Example 1: The DTD file
Narro allows you to search for particular strings. For this example, we'll search for the DTD file (often called an entity) named
searchbar.dtd that contains the string Manage Search Engines... You can easily find this string in the browser UI by clicking on the drop-down arrow in the search box in the upper-right corner of your browser. Take a look at the image below. At the bottom of the list of search engines that appears, you'll see Manage Search Engines...
Here is how you can use Narro to translate the Manage Search Engines... element:
- Navigate to the Translate tab in the Firefox Aurora project.
- Enter the string "Manage Search Engines..." in the Search for field and click Search.
After entering the string and clicking on "search", Narro presents the string you searched for.
- Click on the text box underneath the search result. This will expand the text box and highlight it in green to display the active entry.
- Enter in the translation and press save.
In the example below, you will see that the Manage Search Engines... element has been translated to MANAGE SEARCH ENGINES.
You will also note that there are two additional strings below the save icon. These are matches from previous translations and other translations that members of your community may have provided. The green and red boxes to the right allow you to approve or remove a translation for the active entry. Approved translations are entered into the translation memory. We do not recommend approving translations until they are in their final state. For the purposes of our example, saving your string by clicking on the save icon is enough.
As you translate these types of DTD files, you can periodically export an
.xpi file (also known as a language pack) that you can install on Firefox. We will discuss how to do that in a later section. Next time you install the testable language pack, you'll see the "MANAGE SEARCH ENGINES" string translated in the UI of your local version of Firefox.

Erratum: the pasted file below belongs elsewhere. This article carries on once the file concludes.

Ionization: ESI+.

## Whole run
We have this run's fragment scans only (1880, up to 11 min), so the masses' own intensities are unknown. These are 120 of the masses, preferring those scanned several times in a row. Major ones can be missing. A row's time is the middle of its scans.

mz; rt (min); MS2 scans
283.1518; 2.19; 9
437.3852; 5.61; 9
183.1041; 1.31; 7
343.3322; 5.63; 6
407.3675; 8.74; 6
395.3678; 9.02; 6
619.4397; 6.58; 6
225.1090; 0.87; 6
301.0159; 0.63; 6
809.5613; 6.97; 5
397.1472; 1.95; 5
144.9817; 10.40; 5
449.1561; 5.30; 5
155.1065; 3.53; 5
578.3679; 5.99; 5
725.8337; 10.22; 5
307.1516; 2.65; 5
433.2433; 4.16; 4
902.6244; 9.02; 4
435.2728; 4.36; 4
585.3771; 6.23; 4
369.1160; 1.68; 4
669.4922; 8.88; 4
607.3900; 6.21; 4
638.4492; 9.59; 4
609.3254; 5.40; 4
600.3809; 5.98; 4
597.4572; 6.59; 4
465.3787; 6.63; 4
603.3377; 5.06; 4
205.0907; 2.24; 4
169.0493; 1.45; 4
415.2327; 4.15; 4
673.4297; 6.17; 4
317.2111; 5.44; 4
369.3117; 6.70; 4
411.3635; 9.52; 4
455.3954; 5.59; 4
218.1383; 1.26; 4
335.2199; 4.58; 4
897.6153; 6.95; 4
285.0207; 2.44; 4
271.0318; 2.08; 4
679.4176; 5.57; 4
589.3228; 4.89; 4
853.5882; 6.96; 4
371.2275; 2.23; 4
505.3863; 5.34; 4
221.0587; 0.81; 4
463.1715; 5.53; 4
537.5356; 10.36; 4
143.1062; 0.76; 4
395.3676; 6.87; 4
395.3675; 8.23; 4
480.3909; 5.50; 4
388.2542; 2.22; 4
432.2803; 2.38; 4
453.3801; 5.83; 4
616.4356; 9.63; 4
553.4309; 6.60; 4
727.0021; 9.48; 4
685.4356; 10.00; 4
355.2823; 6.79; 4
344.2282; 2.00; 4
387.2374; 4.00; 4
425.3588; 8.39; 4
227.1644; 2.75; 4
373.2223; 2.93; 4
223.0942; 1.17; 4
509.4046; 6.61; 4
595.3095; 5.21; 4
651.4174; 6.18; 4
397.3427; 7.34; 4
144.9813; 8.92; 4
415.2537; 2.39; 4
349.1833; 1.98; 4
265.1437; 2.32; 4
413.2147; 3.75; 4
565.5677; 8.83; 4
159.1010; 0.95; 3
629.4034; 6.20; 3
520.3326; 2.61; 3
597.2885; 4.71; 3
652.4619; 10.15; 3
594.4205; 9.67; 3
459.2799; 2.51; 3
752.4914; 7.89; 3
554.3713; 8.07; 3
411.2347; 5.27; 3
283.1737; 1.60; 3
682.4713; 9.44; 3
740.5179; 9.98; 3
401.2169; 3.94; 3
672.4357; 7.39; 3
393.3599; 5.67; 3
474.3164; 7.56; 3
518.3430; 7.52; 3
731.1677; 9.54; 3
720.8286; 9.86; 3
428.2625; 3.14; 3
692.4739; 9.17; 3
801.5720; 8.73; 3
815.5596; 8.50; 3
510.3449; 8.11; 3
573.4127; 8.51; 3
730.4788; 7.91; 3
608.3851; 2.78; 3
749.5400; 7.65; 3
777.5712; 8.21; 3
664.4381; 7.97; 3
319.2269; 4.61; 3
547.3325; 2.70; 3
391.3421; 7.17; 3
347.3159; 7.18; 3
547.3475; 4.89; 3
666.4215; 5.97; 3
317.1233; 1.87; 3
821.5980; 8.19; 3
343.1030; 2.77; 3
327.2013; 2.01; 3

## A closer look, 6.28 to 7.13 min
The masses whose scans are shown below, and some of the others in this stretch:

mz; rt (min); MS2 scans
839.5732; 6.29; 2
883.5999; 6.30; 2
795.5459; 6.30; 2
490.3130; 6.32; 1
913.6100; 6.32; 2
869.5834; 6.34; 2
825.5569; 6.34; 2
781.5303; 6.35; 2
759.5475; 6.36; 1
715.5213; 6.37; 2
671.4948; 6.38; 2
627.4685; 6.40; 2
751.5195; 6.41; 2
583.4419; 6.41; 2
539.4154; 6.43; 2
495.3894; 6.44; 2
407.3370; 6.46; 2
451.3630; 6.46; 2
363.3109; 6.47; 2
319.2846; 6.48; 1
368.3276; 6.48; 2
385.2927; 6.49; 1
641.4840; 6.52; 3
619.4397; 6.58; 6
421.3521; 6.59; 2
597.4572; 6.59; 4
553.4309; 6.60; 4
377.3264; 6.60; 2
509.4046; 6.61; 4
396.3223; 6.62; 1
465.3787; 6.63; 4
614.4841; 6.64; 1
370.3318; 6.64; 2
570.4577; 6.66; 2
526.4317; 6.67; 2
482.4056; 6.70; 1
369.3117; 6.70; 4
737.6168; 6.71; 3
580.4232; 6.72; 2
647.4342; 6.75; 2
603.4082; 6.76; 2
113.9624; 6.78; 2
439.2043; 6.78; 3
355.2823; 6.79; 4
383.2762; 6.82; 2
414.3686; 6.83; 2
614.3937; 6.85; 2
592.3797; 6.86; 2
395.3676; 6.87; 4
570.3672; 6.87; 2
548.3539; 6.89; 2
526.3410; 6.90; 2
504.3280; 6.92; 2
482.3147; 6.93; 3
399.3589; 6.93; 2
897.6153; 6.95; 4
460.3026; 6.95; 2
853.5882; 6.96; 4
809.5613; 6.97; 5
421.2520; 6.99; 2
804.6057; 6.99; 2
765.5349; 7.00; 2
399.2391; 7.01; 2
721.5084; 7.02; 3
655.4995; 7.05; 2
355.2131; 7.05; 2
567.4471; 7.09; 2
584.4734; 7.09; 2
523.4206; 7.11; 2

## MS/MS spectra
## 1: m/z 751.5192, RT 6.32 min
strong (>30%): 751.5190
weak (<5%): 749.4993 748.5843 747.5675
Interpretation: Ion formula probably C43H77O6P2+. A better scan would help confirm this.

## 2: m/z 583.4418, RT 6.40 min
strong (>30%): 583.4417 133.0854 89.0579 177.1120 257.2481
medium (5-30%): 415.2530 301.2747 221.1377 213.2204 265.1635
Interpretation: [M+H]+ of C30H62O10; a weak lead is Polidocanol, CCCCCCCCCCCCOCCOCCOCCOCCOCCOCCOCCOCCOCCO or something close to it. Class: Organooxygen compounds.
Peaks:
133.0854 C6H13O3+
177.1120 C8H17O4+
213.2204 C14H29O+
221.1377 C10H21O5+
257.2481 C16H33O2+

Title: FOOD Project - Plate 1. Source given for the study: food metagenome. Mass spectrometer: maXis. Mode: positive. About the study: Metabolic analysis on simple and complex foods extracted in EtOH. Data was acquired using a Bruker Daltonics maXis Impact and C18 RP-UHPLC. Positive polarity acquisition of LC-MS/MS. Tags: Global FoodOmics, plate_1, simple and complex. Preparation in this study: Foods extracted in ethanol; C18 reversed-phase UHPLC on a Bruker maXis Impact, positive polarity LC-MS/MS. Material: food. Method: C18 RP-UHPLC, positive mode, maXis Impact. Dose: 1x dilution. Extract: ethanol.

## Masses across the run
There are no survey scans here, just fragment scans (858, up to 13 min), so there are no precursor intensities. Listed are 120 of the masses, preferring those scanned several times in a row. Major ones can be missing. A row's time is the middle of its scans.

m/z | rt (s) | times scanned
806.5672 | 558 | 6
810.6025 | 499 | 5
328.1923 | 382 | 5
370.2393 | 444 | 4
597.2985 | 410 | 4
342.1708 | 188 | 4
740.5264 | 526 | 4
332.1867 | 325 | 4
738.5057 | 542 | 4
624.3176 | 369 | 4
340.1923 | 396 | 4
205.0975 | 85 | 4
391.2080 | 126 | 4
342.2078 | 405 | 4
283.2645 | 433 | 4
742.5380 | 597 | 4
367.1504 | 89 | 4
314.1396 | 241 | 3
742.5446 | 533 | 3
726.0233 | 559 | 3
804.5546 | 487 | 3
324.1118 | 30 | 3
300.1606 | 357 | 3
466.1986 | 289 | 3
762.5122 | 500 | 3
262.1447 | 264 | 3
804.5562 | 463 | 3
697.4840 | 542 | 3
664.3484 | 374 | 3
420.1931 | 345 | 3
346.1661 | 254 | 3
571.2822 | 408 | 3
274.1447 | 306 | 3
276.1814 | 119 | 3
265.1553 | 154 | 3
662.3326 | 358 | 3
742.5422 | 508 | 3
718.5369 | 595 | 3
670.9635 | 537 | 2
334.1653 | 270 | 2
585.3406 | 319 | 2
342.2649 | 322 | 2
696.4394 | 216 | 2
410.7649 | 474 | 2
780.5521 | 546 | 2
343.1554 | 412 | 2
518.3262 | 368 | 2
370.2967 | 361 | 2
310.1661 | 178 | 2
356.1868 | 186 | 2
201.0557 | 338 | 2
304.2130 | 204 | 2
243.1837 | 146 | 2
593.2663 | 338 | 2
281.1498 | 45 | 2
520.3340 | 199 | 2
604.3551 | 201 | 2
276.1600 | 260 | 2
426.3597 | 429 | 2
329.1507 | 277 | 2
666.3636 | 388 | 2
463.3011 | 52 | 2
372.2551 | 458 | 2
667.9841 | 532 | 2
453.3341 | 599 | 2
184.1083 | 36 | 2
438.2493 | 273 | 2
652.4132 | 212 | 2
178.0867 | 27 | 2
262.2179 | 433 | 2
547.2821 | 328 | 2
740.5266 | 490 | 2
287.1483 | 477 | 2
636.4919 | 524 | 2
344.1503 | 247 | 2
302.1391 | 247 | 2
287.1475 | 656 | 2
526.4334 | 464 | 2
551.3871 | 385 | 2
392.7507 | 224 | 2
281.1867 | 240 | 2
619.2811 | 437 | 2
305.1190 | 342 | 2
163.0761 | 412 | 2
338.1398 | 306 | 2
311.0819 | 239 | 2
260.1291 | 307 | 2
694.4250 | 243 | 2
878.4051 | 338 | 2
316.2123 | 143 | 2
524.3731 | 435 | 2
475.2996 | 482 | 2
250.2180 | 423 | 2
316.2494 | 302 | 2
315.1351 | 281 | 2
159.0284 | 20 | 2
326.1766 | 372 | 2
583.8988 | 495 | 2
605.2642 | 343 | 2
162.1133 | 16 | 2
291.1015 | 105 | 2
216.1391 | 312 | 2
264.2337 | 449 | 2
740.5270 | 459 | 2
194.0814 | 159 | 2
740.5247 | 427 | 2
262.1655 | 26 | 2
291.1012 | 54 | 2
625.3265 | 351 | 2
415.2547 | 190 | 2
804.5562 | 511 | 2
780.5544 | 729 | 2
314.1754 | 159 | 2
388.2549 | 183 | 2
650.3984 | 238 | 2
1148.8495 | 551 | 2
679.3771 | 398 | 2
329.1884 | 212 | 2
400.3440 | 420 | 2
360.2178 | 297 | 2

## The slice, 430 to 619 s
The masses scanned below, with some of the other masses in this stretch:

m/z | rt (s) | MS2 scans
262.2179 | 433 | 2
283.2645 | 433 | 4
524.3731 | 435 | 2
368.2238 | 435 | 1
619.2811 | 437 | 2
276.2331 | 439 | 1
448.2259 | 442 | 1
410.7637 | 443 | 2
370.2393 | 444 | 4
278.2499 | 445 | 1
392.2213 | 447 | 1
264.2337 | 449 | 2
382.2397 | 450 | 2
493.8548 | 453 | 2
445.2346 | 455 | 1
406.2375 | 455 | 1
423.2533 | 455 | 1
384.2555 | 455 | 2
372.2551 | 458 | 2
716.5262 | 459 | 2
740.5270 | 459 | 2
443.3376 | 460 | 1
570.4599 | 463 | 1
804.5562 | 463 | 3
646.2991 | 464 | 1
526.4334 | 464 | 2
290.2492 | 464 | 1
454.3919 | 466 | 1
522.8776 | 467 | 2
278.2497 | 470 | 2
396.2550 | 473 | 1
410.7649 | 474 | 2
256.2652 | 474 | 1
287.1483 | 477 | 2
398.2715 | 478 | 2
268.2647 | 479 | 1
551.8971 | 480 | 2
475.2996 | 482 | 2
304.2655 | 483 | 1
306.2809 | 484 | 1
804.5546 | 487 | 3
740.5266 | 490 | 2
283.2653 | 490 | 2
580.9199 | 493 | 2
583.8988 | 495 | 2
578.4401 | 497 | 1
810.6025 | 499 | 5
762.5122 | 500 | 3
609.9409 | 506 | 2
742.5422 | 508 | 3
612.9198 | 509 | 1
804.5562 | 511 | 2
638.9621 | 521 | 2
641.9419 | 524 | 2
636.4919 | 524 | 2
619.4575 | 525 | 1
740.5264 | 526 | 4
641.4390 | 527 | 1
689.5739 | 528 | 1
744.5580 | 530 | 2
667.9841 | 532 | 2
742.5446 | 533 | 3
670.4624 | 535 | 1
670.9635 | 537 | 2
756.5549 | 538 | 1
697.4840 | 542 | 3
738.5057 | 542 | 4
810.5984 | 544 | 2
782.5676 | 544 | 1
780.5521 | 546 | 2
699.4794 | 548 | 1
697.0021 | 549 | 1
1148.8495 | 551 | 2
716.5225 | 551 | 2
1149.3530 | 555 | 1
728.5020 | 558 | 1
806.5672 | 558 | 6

Example 2: The property file
The property file
search.properties contains the string Add
%S. You can easily find this string in the browser UI by visiting a website that provides a search plugin (like
http://developer.mozilla.org/) and clicking on the drop-down arrow in the search box in the upper-right corner of your browser. Take a look at the image below. There you'll see Add
%S is replaced with the name of the site.
Translating the strings from property files is exactly the same as translating those from DTD files. For this particular example, simply refer to the steps from example one, replacing the "Manage Search Engines..." string with the "Add
%S" string. Just as with the DTD file, you can periodically export an
.xpi file that you can install on Firefox to see your saved, translated strings.
After you have done some work and you are ready for testing, navigate to the "Manage" link and click on it. Scroll down to the section "Export project". Make sure to leave "Copy unhandled files" as checked. This tells Narro to leave alone all the files that are not handled by the translation interface (like .txt, .rdf, .xml files) and copies them directly to your structure. Leave "Export archive format" as zip. When exporting files as a zip file, the same source structure as Mozilla code is preserved. Also, keep "Export translations using:" set at "Approved Suggestion". Click "Export" and, once the status bar is complete, you will see a .zip hyperlink appear that will allow you to save the file locally to your disk.
At any point during your translation efforts, you can export the en-US.zip package if you want to see the Firefox source code structure of the files with en-US strings. However, do not "Hg Push" from an export. This is only a testable local build.
Testing Your Locale
In order to test, you need to be able to change the locale of your browser to see your work. Install either the Locale Switcher or the Quick Locale Switcher add-on. This will allow you to shift between the present UI of your Firefox browser and the testable .xpi export from Narro. This is a requirement for locale testing with Narro. Be sure to change to the testable language by reading just how to do so from the instructions of the add-on.
Every time you export the translation, an .xpi is built. At export, any untranslated strings will get exported with en-US strings instead. This allows you to test your work-in-progress as you go so you can see your work! Visit Projects page and you will see an .xpi you can install for the latest nightly branch. To install this .xpi, click on the link and Firefox will prompt you to install the newly created .xpi (aka an "add-on" or "language pack"). You will need to restart your browser to install the .xpi.
When finished, you will need to send an email to dev-l10n mailing list or to the Narro admin asking for assistance on the export from Narro in order to participate in the Mozilla release. Please note that the Mozilla l10n-drivers have produced the "l10n dashboard" based on a powerful tool called "Compare-Locales". Because of the way that Narro manages its strings and exports, it invalidates the accuracy of the compare-locales output.